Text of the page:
After successful World Cup Finals, ski icons say Aspen should lobby for March races
March 21, 2017
The widely acclaimed success of hosting the World Cup Finals has spurred skiing enthusiasts to think big about Aspen's future.
Race proponents both inside and outside of Aspen Skiing Co. believe the time is ripe on the heels of the finals to lobby for an expanded, regular spot on the World Cup calendar.
"We have to take the momentum and run with it," said Bill Marolt, an Aspen native and former president and CEO of the U.S. Ski and Snowboard Association.
He was in Aspen for the event and said his hometown did itself proud, both with on-mountain race preparations and off-slope events.
“I think there has to be a plan going forward to host something in March.”
— Bill Marolt
"It was a home-run event," agreed skiing icon Bob Beattie of Woody Creek, who led the U.S. Ski Team to Olympic glory in the 1960s and co-founded the World Cup circuit 50 years ago.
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The two men had similar thoughts on what they would like to see occur in Aspen in the future.
In recent years, Aspen has filled a hole in the early season. It has hosted women's technical events in November for eight out of the past 10 years, but it hadn't hosted a women's downhill race since 2007, and it hadn't hosted a men's event of any type since 2001. The last men's downhill was 1995.
Hosting a race in November has worked well, Marolt said, but based on sentiments expressed in Aspen during the finals, the passion and interest is for speed as well technical races, and for racers of both genders.
"I think there has to be a plan going forward to host something in March," Marolt said.
He believes Aspen needs to sit with three or so other resorts and come up with a rotation for hosting the World Cup Finals, one of the prestige events in alpine ski racing.
The World Cup Finals are highly sought after and the sport has international appeal, so it has to be shared among resorts, he said. On the other hand, European resorts have faced an increasingly difficult time in a warming planet to host big ski events late in the season. Despite unseasonably warm temperatures throughout this year's races in Aspen, the course held up well, according to FIS officials and racers.
Marolt envisions Aspen hosting the finals at a regular interval every three or four years, and serving as a regular host for World Cup races in the off years.
"I think the possibility of an early-season race is always there," Marolt said.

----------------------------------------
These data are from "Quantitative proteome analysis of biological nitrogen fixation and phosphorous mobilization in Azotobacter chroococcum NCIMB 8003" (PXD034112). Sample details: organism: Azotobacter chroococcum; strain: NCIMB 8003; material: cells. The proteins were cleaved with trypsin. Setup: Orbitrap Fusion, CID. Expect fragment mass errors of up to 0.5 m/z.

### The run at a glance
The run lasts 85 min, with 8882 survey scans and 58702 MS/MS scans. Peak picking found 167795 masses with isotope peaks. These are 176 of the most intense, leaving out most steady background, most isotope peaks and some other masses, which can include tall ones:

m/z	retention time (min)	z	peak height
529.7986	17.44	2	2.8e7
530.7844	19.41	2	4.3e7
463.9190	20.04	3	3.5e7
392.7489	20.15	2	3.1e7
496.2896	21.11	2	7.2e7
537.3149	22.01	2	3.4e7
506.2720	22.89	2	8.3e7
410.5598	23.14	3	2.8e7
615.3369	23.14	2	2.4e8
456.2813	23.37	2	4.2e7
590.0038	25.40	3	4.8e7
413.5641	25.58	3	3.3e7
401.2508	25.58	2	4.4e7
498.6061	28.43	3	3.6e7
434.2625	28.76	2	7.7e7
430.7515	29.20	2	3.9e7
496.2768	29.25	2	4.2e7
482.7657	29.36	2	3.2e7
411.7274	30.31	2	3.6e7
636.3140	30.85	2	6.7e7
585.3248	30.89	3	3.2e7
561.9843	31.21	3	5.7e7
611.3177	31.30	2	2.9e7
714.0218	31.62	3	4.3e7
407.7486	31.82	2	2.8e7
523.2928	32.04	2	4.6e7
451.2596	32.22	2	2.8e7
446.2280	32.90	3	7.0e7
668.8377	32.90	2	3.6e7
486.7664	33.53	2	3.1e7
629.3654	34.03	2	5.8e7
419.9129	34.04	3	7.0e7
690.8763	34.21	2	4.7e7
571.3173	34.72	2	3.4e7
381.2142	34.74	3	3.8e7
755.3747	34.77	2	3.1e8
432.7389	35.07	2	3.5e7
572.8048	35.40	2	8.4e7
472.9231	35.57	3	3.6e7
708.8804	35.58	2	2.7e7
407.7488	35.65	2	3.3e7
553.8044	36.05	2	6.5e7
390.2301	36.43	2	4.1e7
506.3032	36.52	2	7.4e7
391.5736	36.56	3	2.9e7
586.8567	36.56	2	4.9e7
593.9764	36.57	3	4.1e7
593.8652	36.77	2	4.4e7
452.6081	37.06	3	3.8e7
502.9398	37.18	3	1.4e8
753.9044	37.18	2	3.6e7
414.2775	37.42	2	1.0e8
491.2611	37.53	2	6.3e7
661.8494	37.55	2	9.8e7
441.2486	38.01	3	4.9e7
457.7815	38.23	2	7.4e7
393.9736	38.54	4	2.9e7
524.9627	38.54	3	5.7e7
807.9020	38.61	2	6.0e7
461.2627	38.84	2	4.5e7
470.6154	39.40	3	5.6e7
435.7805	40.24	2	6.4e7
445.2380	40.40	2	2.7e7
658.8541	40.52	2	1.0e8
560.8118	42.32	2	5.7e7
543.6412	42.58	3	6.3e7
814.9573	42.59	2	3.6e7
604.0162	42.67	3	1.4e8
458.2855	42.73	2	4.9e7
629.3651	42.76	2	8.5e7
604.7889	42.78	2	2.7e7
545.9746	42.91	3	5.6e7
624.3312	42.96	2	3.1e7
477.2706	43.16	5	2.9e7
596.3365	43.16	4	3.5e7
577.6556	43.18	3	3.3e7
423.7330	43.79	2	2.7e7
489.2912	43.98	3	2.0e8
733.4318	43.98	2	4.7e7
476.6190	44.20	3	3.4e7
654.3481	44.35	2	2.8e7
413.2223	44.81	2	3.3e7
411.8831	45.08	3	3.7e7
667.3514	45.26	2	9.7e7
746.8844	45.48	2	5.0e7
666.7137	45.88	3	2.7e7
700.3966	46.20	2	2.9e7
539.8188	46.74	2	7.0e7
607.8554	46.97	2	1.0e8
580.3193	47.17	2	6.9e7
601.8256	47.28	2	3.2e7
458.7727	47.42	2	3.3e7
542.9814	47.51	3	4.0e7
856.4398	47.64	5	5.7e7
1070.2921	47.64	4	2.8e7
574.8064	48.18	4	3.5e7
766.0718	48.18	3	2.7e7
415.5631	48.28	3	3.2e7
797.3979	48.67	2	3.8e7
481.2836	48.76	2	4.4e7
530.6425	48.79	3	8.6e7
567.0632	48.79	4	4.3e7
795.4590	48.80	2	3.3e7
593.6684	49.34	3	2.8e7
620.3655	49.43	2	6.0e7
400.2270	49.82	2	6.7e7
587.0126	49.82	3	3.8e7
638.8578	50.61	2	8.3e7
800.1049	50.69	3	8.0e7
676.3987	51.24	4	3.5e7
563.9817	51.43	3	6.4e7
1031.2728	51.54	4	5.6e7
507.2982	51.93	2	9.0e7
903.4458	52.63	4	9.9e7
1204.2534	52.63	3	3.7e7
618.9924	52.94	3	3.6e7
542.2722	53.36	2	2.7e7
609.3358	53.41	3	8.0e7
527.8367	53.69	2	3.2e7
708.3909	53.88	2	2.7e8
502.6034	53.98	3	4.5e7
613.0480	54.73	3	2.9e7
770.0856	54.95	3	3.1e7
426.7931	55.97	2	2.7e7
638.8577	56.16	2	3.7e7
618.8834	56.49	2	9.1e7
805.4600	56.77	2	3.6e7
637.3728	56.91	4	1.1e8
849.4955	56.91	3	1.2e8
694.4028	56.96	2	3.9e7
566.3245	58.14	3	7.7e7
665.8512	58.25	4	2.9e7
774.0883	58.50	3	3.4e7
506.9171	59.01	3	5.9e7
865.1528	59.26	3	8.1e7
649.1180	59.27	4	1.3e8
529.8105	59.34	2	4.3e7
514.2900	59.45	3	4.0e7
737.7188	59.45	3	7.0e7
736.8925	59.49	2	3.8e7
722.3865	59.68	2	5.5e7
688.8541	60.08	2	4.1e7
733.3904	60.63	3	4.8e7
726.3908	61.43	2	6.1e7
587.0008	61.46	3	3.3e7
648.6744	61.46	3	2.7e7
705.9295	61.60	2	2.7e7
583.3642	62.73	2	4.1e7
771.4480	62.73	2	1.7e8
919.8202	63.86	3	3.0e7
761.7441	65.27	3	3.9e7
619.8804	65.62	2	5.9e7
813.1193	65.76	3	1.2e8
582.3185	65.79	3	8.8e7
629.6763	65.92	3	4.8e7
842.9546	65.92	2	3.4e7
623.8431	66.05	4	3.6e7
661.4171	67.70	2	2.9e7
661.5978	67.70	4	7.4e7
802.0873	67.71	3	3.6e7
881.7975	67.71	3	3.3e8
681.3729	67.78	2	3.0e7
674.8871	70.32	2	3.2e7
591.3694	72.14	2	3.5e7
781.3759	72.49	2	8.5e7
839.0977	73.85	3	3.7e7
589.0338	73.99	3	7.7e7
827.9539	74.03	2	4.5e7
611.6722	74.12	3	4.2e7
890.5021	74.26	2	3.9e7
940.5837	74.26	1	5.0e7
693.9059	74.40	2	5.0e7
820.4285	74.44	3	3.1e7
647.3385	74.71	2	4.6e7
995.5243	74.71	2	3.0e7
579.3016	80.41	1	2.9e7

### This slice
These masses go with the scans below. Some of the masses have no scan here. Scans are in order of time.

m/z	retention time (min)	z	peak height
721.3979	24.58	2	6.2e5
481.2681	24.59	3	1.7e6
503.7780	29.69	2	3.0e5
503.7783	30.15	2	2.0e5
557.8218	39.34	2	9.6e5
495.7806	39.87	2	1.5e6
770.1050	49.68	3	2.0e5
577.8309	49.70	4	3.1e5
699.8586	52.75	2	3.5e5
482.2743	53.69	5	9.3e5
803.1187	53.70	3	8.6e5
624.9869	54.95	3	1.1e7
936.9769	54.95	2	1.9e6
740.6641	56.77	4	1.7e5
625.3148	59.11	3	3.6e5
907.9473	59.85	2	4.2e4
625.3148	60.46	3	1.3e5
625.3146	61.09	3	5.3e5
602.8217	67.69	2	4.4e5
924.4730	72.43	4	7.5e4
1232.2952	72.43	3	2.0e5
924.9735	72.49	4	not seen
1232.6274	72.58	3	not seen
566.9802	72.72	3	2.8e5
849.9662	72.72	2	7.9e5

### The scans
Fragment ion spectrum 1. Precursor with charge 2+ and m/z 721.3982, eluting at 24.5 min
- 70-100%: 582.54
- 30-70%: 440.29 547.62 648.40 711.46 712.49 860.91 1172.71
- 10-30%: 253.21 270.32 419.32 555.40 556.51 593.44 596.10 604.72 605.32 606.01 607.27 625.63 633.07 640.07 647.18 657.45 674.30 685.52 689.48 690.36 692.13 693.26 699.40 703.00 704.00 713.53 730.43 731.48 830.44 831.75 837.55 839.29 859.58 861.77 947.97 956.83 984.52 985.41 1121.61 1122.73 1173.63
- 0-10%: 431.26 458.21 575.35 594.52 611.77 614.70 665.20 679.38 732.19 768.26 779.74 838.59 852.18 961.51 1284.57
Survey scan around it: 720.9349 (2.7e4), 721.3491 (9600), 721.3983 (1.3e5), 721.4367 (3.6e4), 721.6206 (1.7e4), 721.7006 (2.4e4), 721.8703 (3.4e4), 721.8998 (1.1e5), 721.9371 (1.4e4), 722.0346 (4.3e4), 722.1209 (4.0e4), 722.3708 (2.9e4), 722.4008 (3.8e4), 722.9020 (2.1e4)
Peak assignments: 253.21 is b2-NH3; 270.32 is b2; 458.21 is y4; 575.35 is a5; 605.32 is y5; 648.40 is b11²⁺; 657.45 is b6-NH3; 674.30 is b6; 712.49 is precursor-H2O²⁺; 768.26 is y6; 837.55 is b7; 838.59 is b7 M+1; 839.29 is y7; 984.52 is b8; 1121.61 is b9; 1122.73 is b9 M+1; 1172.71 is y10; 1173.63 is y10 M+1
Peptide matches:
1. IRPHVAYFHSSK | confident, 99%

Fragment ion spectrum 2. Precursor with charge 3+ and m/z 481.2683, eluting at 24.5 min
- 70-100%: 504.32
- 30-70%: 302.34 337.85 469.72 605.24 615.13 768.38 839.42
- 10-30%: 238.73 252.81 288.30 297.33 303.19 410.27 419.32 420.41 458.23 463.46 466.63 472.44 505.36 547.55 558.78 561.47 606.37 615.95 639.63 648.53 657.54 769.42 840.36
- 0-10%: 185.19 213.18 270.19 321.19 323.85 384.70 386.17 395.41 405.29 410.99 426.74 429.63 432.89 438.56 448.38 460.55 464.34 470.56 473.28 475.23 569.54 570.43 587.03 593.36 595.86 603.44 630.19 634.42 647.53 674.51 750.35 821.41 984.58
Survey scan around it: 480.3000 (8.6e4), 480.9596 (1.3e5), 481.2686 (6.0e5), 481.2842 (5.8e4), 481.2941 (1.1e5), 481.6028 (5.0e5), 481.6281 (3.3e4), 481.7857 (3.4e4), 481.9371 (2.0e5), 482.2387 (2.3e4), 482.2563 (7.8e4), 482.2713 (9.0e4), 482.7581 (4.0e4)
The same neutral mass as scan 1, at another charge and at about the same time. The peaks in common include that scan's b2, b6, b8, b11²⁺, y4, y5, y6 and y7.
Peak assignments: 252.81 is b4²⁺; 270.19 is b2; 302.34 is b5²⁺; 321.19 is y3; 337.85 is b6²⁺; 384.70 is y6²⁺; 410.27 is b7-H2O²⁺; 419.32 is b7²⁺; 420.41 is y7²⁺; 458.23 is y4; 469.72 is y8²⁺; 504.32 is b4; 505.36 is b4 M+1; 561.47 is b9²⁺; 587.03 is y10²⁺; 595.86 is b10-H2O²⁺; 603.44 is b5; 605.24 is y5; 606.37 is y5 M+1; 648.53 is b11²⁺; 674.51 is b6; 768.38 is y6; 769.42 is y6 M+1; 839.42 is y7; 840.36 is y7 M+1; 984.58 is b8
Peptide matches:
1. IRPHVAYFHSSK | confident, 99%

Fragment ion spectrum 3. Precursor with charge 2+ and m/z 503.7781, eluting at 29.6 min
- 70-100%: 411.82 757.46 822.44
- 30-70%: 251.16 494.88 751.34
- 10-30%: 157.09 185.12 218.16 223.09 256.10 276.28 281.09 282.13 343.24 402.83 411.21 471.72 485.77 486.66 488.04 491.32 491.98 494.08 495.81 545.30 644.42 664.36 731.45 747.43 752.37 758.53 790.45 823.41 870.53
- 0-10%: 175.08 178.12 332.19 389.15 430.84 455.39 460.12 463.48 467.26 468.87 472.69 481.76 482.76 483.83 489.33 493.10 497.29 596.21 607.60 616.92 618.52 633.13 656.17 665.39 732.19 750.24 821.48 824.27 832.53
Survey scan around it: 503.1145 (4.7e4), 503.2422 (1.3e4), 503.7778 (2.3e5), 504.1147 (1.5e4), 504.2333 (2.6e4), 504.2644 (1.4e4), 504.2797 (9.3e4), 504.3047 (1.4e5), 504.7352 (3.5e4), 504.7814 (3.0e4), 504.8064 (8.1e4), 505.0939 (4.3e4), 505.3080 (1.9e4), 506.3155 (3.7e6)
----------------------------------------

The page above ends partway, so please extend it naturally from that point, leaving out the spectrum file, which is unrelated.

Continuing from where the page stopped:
Beattie believes Aspen needs to lobby the U.S. Ski Team and FIS for a unique event that brings men and women racers together in town for speed and technical events, even if it is separate from the finals.
"I'd like to see a major event on the same weekend every year," Beattie said. "I want it to be the Kitzbuhel of the U.S."
The Austrian resort is most famous for its downhill races on the Hahnenkamm course.
Beattie's preference is to see Aspen host races in March.
Aspen used to regularly host World Cup races in March in the 1970s, '80 and '90s. But getting them back in the spring presents challenges. The men and women typically come to North America in the early season. Beaver Creek has hosted the men for speed events since the late 1990s. Women have typically visited Lake Louise in Canada for speed events and Aspen for technical events early in the season.
Some observers have speculated that Aspen's best option might be to go after men and women's technical events while the men are visiting Beaver Creek for the speed events.
But John Rigney, Skico vice president of sales and special events, is thinking bigger. He wants men and women's races, and he has strong thoughts on the right time of year. He said it is tough to "put on a real show" in November. Some people don't want to travel for events other than family gatherings around Thanksgiving. He's advocating for Aspen to host races in the spring.
"This is the right time to do something," Rigney said. "You want to put on something on a global scale that reaches a lot of people. This is the time of year.
"Seeing the races here in March makes me wonder if they can't figure out if they can make it happen here like they used to."
Another hurdle for Aspen is the FIS's insistence that Lift 1A and the surrounding base be upgraded and some mountain facilities be improved. FIS Secretary-General Sarah Lewis said Sunday the World Cup organizers want to return to Aspen, but technical requirements must be met before any races will be scheduled again.
That issue will take some time to play out. Meanwhile, several racers expressed interest in returning to Aspen.
Austrian Marcel Hirscher, who won his record sixth overall title, said he had the pleasure of racing on Aspen Mountain previously in NorAm competitions early in the season. Now he experienced the mountain in spring conditions.
"So I don't think it matters when we're showing up here. They're great races," he said.